That's awesome...a true hero, your dad. I bet he was thinking, "Uh oh" when the 1202 alarm rang out on the lunar module decent to the moon. The astronauts didn't even know what that alarm was!



He wasn’t at mission control for the landing but he was for Apollo 13. He said that was the scariest moment of his life.


It's hard to even imagine...
Greg  
flicker, flea : 7/19/2019 6:58 pm : link
Highly probable that your grandfather worked with my father on the LM at Grumman. My old man worked on 5 (Apollo 11), 9, and 12. Went to Kennedy Space Center with him earlier this week. They had just opened the 50th Anniversary exhibit, moving 9 down to ground level from ceiling suspension. Was a treat to be able to see it so closely and quiz my dad about it.

They mounted a negative which had the signatures of all those who worked on it at Bethpage, Kennedy, and Houston (engineers, techs, QC, electricians, etc.) behind insulation blanketing on the descent stage of 5. I know my dad's signature is on it, good chance your grandfathers is too.
RE: RE: RE: My dad worked on the Apollo missions  
PatersonPlank : 7/19/2019 7:49 pm : link
In comment 14502382 Steve L said:
Quote:
In comment 14502311 rnargi said:


Quote:


In comment 14502249 Steve L said:


Quote:


As a scientist. He was part of the team that designed the computers. He was also part of the team that helped bring Apollo 13 back to earth safely.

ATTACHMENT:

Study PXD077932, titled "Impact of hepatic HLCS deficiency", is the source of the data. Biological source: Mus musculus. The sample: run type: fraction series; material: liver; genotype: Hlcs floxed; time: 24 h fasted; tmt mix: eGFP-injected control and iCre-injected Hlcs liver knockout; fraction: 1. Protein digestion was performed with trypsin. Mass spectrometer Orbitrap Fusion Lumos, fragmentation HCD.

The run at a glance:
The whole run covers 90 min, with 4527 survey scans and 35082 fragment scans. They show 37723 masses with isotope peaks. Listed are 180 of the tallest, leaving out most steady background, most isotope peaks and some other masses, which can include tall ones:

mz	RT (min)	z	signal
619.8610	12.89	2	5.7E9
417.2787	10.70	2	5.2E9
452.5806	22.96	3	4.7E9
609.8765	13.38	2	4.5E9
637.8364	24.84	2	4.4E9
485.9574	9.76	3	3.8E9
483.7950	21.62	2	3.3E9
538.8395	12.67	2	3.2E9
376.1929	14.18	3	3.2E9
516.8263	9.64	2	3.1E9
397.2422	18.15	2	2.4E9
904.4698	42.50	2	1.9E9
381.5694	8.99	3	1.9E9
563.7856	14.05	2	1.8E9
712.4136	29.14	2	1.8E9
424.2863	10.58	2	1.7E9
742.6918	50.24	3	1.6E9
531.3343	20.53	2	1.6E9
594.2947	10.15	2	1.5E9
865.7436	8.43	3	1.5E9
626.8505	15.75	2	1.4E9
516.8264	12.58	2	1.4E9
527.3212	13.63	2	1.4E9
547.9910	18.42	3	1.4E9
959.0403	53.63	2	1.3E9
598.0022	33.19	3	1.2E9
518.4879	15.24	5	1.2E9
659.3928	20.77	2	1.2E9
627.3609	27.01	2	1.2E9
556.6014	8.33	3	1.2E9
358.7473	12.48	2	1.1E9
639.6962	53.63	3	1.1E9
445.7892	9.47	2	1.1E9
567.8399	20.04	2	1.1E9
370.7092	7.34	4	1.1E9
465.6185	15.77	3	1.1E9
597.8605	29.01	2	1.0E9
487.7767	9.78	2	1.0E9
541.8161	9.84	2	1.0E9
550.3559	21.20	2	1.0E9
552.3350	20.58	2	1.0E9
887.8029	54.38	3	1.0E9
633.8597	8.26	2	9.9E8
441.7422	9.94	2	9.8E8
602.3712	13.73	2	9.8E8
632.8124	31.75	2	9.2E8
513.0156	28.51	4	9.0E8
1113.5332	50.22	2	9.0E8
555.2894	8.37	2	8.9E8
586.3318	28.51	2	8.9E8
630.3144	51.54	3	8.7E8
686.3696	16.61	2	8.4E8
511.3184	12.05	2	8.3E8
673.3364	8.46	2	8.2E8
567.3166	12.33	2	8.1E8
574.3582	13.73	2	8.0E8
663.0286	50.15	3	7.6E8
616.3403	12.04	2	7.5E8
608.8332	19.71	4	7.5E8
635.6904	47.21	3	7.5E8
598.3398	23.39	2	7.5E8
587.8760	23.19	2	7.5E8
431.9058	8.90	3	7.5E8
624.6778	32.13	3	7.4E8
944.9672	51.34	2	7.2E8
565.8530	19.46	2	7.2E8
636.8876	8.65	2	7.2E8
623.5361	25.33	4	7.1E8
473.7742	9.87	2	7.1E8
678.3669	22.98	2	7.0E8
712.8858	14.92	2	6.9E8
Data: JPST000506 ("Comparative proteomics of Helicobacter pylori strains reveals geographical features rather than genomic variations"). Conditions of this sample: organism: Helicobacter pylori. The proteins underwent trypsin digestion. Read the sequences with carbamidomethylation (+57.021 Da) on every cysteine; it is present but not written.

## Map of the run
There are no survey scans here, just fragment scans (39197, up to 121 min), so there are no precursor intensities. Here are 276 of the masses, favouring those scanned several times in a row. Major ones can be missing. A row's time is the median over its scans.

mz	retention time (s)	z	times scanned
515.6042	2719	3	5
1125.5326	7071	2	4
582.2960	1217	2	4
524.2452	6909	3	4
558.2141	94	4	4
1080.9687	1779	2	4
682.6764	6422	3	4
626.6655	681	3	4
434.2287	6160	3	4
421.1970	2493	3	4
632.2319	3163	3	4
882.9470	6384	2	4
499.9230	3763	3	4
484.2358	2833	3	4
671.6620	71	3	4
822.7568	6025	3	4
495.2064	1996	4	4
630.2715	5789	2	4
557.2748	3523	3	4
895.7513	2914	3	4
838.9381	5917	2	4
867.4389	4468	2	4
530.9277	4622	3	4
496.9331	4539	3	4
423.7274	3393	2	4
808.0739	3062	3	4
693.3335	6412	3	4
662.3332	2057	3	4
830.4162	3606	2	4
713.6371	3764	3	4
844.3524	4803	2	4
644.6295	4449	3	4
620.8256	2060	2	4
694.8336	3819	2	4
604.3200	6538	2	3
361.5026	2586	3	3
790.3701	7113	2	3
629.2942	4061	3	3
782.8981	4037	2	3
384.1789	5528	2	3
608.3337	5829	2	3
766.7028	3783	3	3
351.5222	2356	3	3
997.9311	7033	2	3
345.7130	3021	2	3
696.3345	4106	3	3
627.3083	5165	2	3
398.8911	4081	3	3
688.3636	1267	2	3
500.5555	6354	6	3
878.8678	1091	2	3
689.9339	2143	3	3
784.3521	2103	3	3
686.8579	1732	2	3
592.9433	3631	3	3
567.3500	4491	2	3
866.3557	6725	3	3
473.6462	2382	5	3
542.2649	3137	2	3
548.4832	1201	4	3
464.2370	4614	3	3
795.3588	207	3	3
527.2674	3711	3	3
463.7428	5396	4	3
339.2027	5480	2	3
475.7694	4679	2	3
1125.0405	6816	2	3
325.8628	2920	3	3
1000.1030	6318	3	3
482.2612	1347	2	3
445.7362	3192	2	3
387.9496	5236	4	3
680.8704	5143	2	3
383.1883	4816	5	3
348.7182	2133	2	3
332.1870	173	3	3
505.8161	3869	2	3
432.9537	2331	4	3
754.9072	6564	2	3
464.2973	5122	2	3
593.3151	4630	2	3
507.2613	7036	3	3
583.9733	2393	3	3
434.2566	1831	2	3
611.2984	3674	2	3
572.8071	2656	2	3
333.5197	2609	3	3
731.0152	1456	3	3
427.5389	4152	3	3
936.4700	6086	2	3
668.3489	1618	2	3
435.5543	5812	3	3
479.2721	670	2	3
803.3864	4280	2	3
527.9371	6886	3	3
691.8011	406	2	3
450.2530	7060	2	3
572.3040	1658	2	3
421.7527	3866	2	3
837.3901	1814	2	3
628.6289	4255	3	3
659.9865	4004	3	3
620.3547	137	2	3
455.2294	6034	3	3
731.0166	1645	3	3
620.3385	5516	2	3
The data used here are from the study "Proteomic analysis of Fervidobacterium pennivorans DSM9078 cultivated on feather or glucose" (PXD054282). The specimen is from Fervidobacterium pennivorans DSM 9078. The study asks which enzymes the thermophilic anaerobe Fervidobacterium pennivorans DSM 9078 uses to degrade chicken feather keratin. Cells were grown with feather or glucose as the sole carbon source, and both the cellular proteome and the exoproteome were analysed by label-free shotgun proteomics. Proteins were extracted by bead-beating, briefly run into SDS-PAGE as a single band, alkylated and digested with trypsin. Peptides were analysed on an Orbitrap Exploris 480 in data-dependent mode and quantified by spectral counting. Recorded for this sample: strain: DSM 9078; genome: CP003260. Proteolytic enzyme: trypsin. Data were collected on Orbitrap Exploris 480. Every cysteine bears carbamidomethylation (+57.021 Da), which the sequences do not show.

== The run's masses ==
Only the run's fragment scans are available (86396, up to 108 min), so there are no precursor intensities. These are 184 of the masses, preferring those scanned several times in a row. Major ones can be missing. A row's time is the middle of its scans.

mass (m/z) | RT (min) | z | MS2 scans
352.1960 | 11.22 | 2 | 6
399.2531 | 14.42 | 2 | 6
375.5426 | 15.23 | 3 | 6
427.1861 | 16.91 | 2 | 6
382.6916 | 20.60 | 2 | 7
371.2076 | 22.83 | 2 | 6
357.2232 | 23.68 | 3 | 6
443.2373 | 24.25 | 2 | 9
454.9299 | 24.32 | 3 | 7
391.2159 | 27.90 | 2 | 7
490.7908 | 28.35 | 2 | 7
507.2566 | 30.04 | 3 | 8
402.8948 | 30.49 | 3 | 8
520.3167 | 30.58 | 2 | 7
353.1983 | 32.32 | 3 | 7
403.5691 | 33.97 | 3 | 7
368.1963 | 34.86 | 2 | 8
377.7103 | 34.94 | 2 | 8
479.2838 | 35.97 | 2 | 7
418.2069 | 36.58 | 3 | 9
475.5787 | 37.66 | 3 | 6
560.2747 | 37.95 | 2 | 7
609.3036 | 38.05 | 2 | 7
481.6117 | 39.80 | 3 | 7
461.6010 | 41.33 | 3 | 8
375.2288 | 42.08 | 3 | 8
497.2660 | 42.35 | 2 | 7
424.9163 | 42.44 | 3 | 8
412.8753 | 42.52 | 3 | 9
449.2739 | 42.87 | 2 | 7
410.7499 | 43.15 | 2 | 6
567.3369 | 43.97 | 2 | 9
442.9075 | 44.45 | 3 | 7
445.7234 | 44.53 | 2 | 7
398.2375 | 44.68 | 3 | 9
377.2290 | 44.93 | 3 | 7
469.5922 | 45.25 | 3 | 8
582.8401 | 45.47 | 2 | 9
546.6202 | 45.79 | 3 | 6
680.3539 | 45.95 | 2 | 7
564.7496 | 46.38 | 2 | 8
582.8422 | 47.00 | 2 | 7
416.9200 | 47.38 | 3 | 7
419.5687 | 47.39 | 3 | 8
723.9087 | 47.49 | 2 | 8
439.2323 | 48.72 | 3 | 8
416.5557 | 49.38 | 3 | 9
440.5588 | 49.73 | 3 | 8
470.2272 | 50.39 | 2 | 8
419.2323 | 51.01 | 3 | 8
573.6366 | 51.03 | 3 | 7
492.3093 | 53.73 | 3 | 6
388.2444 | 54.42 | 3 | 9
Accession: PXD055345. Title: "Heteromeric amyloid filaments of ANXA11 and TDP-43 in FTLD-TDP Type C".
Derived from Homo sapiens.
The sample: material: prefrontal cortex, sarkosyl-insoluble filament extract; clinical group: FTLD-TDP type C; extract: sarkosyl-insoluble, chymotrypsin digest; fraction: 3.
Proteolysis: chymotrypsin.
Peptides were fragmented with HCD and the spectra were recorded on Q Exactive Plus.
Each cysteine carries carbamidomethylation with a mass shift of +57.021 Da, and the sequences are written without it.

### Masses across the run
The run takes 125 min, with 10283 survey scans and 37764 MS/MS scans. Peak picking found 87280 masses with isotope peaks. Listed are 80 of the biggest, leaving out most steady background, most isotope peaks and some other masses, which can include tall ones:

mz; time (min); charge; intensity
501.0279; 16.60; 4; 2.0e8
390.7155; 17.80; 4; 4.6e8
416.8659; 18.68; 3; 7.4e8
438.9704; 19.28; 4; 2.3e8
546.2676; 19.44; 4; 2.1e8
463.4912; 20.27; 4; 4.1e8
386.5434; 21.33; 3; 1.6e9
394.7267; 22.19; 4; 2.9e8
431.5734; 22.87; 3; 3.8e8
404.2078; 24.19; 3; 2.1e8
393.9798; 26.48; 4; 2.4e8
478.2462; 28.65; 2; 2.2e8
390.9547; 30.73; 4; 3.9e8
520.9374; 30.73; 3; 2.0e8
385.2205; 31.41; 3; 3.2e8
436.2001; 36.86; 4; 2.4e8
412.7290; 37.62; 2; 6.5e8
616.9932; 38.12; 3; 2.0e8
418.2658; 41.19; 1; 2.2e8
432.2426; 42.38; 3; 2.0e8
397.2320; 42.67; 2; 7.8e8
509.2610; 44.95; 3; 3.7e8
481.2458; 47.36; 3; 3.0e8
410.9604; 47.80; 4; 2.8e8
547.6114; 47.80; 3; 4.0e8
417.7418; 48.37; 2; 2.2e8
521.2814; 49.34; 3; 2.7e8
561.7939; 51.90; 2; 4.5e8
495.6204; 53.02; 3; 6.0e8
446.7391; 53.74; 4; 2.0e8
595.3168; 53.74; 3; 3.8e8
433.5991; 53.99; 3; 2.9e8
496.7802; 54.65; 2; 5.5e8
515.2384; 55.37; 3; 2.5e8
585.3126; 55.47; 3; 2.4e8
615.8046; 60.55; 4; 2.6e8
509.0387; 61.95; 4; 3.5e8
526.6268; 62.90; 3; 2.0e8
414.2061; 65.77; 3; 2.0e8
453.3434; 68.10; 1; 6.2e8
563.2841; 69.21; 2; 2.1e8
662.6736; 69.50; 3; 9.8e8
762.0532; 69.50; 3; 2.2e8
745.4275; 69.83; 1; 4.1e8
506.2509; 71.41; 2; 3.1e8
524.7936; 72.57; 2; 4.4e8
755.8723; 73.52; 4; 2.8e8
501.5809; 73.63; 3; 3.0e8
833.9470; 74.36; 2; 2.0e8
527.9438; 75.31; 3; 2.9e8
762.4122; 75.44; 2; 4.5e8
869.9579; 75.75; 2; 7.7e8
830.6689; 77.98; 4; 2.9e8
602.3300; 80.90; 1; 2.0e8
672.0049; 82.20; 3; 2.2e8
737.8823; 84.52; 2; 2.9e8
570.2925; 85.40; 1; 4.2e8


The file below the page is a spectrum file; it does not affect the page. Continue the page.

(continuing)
I knew none of this until I was in my 40s. He would have been the coolest Show and Tell dad when I was in first grade. But he never said anything about it back then.



That's awesome...a true hero, your dad. I bet he was thinking, "Uh oh" when the 1202 alarm rang out on the lunar module decent to the moon. The astronauts didn't even know what that alarm was!



He wasn’t at mission control for the landing but he was for Apollo 13. He said that was the scariest moment of his life.


That is so cool. Was he the short bald guy they told to fir a square tube into a round hole?
No kidding, flicker flea? Very cool  
Greg from LI : 7/19/2019 7:57 pm : link
My grandpa's name was Bob Keller, if that rings any bells for your dad. I don't know what his job was, but I know he worked at Grumman in the 60s and 70s and worked on the module
Very cool  
flicker, flea : 7/19/2019 8:24 pm : link
indeed Greg, will ask him. The astronauts were always quick to point out that they wouldn't have been able to complete the 11 Mission without the help of folks like your grandfather and my father.
I was at home watching it on TV ...  
Manny in CA : 7/20/2019 3:09 pm : link

Incredible the, just as incredible now. Five years later, I worked in the space program, at Goldstone DSS, here in California. Friend of ours was Station Manager there in '69.

A few years ago, I worked with a guy who was stationed on the Hornet (off the coast of Vietnam). It's in bad shape now (just a couple of old airplanes on the deck. I went to see it for the first time , this past Sunday.

Check out this lunar module gear at the Hornet ...

https://www.thereporter.com/2019/07/19/apollo-11s-50th-anniversary-to-be-marked-aboard-uss-hornet/

Anybody remember this very funny (but phony) "Mr. Gorsky" Neil
Armstrong story ??

http://www.city-data.com/forum/other-topics/320503-good-luck-mr-gorsky-true-funny.html



I've always thought...  
rmc3981 : 7/20/2019 9:25 pm : link
and probably incorrectly, that our space program didn't end, it just went dark so that NASA didn't have the headaches of public scrutiny. I think we continued with missions, possibly to Mars.